Understanding its role in health and disease
The Human Placenta Project is a long-term research initiative to develop new ways to study the placenta, the organ in a woman’s uterus that nourishes and maintains the fetus during pregnancy. Dr. David Weinberg, the project lead, says his work has been a personal calling. The Human Placenta Project was launched in 2014 by the Eunice Kennedy Shriver National Institute of Child Health and Human Development (NICHD).
“After a simple first pregnancy, my wife Cynthia and I thought we were in for an easy second pregnancy,” says Weinberg.
“She began bleeding at about 20 weeks. We were scared and fully unprepared.” That was 25 years ago.
“We Were Worried”
“Of course, we were worried that our baby would not survive or would have long-term health problems,” continues Weinberg. “I also worried about Cynthia, whether her life was at risk.”
Bleeding during the second trimester of pregnancy has many causes, including problems with the placenta, early delivery, infection, or cancer. “Our doctor couldn’t tell us why she was bleeding, the ultrasound didn’t show anything wrong, and the tests turned up negative,” continues Weinberg. “But that feeling of uncertainty and helplessness is one I think back on and can feel again as if it were yesterday.”
Drawn to Placenta Research
This experience helped lay the foundation for Weinberg’s current role as the project lead for NICHD’s Human Placenta Project (HPP), which aims to bring together researchers from several different disciplines to improve the understanding of the placenta and its role in health and disease.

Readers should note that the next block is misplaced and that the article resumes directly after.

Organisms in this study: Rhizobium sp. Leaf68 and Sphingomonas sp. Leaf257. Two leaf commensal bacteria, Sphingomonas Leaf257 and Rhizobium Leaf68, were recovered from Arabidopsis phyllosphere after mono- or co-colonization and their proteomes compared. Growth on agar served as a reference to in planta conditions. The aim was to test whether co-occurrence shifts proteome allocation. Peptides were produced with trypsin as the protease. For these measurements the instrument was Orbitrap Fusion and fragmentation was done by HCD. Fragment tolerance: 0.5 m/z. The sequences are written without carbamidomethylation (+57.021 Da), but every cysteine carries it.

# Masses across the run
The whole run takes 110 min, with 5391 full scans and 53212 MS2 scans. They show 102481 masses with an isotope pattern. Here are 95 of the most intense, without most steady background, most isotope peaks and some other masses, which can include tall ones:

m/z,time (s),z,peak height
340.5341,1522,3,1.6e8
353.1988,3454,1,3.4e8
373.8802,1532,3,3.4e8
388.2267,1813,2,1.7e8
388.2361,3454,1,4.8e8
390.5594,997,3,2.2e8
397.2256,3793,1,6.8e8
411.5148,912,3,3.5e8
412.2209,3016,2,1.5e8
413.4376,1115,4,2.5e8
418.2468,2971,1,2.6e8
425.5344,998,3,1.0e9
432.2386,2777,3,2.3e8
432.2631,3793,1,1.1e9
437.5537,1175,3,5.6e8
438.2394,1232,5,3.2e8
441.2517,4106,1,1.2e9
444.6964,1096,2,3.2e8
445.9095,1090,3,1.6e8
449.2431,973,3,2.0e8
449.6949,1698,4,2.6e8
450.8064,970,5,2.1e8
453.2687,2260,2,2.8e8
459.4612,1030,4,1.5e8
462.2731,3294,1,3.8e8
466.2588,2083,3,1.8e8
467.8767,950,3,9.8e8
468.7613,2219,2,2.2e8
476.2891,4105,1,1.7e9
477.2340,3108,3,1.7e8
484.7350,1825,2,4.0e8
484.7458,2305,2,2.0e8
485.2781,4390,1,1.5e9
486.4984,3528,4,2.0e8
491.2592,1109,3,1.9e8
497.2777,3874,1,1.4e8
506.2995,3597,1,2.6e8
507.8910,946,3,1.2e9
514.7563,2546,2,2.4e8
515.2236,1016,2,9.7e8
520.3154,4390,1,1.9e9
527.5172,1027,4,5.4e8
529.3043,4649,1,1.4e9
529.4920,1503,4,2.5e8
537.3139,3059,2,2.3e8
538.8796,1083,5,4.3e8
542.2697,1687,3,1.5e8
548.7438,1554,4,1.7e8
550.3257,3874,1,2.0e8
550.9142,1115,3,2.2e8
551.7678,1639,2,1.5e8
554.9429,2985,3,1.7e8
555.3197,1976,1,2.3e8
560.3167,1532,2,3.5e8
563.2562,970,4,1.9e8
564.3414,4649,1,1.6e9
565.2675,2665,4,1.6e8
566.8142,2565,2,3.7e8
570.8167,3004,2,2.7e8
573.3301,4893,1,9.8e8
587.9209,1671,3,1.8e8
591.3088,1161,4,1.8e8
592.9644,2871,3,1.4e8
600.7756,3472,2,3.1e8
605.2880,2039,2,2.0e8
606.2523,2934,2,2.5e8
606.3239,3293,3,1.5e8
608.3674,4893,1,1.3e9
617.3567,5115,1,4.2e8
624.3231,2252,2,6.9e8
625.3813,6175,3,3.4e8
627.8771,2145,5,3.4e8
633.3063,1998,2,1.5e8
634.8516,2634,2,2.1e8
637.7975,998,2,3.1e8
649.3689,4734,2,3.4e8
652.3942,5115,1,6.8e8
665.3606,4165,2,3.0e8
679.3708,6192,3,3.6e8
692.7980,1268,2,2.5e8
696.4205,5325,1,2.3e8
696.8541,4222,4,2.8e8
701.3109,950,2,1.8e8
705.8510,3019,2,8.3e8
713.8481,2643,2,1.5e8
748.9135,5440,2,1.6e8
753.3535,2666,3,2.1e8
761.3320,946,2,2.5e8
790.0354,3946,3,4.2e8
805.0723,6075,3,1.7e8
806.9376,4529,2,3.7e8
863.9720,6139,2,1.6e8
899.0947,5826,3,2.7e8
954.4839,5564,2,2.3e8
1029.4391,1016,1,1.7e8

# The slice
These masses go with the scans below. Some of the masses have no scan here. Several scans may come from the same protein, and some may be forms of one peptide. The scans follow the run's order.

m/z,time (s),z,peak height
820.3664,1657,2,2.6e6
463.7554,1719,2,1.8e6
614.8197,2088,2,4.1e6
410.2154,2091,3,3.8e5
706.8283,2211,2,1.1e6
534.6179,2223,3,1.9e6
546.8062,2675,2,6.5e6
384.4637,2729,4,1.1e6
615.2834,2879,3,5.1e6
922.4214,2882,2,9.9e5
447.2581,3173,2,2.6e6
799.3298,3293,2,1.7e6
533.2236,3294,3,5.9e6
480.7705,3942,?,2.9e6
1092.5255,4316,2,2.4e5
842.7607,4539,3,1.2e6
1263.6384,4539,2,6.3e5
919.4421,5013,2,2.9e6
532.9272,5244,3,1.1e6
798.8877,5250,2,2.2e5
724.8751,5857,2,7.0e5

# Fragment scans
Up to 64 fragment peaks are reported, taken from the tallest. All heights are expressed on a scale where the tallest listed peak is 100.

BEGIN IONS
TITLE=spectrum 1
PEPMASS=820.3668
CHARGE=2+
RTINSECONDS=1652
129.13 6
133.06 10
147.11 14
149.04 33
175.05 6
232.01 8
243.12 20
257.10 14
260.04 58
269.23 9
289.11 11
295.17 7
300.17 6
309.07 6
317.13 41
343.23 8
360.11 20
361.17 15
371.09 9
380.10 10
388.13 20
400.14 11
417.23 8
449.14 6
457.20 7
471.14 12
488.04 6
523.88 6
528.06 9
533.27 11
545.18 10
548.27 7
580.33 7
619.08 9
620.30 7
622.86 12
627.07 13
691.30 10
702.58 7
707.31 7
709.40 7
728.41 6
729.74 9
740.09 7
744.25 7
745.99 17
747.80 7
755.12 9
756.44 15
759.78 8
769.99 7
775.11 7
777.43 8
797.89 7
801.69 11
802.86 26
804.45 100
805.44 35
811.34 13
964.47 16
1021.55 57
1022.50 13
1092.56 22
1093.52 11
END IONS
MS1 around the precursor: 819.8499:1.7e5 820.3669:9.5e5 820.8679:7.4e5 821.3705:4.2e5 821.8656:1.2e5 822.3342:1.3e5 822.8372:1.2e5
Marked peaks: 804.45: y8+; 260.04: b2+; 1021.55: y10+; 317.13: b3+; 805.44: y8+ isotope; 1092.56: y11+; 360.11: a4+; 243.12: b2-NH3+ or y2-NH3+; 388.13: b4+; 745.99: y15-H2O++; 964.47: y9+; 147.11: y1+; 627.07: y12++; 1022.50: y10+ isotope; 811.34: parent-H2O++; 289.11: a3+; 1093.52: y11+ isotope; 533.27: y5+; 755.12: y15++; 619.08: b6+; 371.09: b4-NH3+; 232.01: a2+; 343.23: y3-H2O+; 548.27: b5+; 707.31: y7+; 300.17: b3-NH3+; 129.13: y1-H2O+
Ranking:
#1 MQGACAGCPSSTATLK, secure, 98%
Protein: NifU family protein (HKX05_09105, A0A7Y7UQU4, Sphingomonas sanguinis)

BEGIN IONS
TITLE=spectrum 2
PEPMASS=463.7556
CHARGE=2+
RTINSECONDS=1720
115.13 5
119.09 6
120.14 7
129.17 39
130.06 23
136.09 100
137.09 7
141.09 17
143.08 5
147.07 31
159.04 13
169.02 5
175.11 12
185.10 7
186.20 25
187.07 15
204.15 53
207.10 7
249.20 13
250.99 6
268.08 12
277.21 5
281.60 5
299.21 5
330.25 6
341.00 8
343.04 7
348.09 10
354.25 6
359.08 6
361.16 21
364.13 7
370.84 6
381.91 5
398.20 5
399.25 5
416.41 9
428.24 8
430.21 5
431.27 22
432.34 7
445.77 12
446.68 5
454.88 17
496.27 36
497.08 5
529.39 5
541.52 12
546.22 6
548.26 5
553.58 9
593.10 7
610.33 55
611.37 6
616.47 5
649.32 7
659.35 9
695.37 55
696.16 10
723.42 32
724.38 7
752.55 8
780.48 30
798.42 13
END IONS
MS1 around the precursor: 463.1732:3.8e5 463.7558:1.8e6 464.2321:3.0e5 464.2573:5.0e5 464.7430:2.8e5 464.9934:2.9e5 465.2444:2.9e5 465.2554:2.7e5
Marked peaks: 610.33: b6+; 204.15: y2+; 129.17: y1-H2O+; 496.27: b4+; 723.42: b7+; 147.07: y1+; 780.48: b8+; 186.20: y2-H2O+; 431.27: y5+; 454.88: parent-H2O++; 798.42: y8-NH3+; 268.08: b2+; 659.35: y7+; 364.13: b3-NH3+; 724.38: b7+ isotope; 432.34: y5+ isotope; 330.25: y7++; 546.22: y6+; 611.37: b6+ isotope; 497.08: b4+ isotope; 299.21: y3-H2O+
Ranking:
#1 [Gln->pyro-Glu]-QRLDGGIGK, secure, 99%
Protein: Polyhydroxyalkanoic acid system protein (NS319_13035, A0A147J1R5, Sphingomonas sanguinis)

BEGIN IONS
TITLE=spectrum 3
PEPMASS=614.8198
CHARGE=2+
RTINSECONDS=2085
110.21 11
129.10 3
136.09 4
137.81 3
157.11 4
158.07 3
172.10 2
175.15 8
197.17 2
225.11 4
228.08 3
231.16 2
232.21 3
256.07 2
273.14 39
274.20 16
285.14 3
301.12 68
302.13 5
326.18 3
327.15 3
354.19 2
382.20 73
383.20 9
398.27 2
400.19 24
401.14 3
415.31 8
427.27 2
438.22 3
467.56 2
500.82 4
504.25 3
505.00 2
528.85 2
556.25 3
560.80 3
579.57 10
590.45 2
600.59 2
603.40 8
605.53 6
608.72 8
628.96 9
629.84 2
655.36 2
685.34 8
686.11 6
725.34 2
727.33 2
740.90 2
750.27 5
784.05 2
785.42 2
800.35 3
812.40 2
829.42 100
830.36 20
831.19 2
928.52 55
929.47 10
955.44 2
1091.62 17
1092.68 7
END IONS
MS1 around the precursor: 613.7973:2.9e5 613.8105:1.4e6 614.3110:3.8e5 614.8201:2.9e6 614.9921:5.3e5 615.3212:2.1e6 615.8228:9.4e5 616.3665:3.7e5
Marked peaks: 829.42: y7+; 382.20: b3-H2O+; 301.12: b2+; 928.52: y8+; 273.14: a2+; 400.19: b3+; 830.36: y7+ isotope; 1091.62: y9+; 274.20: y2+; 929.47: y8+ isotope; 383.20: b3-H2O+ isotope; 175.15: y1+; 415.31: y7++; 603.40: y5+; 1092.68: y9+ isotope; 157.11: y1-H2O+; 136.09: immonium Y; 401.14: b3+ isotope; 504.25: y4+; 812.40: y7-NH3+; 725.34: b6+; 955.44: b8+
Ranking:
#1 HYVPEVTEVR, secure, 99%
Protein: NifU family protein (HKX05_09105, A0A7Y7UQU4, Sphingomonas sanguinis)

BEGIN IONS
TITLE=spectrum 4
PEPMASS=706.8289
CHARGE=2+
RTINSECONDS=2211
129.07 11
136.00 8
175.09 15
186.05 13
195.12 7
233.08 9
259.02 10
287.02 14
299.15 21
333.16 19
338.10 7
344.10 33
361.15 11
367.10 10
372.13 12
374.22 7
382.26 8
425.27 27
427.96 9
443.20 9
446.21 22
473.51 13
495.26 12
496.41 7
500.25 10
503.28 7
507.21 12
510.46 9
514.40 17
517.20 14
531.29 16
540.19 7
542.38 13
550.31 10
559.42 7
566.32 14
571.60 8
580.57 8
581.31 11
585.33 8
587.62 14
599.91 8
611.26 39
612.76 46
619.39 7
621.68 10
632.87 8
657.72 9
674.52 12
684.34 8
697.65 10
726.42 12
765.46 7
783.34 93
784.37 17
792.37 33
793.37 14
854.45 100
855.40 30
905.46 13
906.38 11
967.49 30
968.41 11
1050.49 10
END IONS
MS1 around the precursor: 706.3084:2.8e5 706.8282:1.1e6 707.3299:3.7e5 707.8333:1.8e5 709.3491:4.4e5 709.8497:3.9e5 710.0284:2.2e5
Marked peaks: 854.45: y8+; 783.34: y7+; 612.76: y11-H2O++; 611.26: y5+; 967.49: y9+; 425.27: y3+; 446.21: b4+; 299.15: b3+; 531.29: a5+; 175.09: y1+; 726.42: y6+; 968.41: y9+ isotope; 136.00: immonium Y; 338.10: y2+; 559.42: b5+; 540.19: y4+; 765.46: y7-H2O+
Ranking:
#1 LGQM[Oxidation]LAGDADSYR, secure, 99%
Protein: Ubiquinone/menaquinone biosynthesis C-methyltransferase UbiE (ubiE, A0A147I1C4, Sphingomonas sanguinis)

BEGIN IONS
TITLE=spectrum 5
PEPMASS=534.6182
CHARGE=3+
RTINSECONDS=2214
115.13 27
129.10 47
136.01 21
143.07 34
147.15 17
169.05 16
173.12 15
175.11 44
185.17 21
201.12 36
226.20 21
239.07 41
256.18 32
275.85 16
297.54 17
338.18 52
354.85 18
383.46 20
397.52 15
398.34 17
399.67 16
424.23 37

— Catherine Spong, MD, acting director, NICHD
“I see many times where pregnancy outcomes go poorly because the placenta hasn’t formed correctly,” says Catherine Spong, MD, acting director of NICHD. “Yet we still don’t have all the tools we need to understand why that happens. We want to make placenta outcomes better so pregnancy outcomes will be better.”
The mystery and miracle of placenta development is fascinating. “The placenta is perhaps the least understood human organ, even though it’s one of the most important,” Spong says. “It influences not just the health of a mother and her baby during pregnancy, but also the lifelong health of both.”
Until birth, the placenta provides the fetus with nutrients and acts as its lungs, kidneys, liver, and endocrine system (hormones), and it is essential for its immune defense. It is the platform for life.
An Inside Look
Past studies of the placenta have focused on the organ after delivery because it has been challenging to access during pregnancy. The HPP aims to look at safe and non-invasive technologies that might someday allow researchers to study the placenta during pregnancy, while it’s still doing its job. “The goal is to monitor the placenta in real time so we can understand how it develops and functions,” Weinberg says.
Funding for the project currently supports 19 projects around the country, involving diverse research teams with expertise in imaging, biotechnology, obstetrics, placental biology, and other fields.
“I expect that what we learn will benefit other areas of science and medicine as well,” Weinberg says.